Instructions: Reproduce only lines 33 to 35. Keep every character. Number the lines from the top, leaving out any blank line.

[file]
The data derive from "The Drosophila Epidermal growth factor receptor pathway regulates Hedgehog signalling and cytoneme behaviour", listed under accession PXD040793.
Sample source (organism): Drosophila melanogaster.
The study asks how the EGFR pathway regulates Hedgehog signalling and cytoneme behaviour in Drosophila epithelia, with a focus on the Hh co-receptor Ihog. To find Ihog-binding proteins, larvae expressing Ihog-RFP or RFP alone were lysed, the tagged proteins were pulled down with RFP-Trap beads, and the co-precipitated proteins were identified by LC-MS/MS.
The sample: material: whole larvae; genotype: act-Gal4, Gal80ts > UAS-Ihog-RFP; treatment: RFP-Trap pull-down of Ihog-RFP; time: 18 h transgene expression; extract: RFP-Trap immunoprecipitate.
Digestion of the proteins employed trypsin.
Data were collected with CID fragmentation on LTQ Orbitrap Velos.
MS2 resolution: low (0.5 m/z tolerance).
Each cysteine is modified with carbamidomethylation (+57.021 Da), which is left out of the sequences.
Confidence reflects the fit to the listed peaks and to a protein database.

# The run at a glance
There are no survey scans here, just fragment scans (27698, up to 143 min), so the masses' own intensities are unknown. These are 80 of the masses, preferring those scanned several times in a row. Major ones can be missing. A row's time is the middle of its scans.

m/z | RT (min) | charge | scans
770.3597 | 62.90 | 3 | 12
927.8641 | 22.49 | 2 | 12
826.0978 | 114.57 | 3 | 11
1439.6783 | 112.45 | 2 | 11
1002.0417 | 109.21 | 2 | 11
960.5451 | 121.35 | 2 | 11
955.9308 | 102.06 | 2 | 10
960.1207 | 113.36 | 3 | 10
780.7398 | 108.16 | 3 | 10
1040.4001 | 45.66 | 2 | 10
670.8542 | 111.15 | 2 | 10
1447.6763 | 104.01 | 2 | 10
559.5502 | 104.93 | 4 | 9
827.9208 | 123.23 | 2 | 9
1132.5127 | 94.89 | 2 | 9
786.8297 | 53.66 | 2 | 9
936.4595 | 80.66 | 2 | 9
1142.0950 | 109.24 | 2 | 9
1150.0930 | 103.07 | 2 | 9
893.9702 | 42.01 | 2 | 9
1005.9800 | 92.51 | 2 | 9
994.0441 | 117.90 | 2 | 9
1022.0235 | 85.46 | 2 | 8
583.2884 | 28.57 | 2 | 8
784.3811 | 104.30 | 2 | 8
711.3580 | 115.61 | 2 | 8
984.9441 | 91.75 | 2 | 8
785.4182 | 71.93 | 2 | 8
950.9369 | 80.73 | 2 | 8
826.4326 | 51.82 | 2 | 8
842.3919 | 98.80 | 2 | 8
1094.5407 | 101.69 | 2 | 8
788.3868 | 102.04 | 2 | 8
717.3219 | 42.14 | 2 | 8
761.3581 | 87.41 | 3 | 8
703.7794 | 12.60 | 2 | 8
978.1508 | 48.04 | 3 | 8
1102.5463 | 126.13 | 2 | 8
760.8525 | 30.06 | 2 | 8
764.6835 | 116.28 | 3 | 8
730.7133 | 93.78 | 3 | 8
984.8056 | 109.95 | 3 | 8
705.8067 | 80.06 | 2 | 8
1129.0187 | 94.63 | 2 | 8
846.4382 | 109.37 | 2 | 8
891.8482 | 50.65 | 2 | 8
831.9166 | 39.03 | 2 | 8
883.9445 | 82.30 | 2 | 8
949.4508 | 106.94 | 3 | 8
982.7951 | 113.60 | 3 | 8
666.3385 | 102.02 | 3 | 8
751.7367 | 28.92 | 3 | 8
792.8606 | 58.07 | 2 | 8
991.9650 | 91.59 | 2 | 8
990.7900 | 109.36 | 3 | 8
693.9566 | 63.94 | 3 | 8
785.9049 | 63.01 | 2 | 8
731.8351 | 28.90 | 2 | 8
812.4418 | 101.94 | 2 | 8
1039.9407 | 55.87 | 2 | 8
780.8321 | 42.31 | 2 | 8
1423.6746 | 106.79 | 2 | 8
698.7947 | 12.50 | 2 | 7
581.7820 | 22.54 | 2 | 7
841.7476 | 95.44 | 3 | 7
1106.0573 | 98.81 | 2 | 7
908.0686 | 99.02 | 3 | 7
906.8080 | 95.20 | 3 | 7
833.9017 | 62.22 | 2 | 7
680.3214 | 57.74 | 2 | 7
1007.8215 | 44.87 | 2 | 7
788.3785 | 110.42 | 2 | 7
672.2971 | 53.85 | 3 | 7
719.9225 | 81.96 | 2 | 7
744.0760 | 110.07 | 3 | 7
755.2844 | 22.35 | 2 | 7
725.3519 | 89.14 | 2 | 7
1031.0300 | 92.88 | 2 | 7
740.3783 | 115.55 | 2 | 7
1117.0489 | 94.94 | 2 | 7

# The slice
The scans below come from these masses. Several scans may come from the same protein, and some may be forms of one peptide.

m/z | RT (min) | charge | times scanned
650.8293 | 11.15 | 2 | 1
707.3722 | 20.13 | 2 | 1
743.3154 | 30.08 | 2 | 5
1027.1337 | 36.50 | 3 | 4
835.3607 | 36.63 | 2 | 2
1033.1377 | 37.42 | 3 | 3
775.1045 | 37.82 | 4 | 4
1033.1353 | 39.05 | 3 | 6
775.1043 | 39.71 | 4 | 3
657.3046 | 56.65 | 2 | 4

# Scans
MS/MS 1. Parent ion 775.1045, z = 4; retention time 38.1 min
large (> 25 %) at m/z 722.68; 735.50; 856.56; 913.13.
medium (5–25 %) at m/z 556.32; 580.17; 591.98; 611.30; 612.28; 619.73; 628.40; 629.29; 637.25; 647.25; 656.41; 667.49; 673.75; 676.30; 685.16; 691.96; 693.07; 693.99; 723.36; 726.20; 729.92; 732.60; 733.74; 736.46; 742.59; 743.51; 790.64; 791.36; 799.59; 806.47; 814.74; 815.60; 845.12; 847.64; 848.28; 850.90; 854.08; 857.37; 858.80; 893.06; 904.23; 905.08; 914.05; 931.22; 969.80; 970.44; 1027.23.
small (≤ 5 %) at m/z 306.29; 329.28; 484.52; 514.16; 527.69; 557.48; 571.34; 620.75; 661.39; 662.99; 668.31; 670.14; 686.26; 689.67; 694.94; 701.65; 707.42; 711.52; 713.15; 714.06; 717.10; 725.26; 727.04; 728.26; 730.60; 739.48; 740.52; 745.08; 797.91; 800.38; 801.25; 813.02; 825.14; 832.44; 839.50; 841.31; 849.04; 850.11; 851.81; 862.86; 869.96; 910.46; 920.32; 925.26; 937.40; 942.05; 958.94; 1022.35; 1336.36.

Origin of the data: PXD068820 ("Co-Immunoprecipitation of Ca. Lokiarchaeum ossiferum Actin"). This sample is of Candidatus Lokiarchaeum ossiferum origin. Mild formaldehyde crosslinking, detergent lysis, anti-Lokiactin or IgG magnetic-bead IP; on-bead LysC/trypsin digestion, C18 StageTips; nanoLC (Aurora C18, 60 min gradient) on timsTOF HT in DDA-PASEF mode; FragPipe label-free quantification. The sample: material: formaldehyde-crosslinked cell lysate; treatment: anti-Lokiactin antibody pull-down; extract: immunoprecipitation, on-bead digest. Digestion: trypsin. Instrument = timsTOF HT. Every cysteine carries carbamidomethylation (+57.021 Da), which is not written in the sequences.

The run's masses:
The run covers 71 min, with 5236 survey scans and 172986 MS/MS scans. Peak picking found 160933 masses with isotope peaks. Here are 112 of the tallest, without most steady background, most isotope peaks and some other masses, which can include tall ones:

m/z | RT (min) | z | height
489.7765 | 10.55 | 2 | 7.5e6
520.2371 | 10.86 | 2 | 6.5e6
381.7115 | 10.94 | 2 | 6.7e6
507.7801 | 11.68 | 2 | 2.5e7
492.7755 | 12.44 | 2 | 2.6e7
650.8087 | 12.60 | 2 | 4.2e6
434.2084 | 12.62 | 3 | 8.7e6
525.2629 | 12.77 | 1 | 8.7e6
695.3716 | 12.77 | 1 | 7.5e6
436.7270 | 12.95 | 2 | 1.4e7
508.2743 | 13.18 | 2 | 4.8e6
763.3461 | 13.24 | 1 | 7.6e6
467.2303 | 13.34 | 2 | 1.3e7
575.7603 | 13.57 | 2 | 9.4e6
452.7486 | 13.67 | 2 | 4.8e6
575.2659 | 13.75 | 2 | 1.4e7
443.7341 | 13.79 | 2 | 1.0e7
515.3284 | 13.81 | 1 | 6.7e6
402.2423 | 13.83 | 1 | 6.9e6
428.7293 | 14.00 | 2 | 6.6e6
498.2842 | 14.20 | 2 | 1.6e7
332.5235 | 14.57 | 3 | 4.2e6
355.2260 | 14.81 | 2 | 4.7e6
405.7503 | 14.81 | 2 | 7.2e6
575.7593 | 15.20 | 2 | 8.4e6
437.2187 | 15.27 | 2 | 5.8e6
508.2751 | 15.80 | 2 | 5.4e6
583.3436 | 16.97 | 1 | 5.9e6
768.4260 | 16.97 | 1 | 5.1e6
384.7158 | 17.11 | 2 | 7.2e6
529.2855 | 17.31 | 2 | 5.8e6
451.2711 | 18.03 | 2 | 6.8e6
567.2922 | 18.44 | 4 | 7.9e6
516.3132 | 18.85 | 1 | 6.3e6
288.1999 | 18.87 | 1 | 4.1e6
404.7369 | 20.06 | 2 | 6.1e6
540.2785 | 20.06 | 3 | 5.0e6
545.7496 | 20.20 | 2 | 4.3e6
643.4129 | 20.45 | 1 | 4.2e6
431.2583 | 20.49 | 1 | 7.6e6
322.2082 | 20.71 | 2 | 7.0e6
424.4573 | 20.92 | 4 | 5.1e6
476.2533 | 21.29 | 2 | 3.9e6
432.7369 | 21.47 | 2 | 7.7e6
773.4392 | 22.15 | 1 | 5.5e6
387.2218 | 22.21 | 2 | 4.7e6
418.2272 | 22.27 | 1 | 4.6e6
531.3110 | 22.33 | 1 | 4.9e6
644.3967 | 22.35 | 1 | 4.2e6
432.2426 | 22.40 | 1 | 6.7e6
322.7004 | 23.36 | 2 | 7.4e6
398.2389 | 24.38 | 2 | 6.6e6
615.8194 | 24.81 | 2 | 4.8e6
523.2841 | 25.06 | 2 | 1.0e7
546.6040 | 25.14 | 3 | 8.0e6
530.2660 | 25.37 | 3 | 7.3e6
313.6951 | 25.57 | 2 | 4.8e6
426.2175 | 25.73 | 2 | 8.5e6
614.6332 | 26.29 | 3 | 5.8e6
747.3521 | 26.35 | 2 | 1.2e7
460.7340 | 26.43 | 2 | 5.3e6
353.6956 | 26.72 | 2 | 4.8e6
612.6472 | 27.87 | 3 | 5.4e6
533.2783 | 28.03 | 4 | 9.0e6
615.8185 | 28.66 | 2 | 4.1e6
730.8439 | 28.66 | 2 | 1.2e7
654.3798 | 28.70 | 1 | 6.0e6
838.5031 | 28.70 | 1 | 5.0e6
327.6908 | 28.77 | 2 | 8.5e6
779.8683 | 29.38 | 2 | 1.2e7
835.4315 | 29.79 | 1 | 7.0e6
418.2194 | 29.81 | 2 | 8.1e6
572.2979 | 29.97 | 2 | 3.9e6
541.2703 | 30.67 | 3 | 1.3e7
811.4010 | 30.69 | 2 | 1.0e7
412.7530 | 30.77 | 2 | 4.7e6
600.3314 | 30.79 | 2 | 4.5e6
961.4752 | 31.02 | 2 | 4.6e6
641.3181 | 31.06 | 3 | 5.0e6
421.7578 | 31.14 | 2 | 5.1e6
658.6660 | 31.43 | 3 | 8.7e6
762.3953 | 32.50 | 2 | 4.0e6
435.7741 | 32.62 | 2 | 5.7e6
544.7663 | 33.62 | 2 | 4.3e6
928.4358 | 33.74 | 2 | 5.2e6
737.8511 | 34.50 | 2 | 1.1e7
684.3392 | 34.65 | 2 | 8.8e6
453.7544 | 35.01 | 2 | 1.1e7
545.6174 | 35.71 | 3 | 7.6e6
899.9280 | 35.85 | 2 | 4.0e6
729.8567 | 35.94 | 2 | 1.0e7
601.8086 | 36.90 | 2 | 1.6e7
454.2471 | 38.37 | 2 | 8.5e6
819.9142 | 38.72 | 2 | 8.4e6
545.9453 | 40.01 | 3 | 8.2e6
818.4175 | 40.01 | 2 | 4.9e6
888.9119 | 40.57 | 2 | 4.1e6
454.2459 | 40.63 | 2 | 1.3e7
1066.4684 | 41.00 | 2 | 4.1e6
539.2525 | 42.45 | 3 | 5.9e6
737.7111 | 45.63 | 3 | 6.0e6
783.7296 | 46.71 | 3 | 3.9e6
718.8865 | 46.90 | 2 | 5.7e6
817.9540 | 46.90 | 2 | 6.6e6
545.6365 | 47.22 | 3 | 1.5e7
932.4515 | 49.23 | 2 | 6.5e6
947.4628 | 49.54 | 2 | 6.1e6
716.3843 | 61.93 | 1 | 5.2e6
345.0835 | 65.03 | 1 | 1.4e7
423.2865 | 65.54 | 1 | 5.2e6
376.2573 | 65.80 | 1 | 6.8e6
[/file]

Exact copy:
1005.9800 | 92.51 | 2 | 9
994.0441 | 117.90 | 2 | 9
1022.0235 | 85.46 | 2 | 8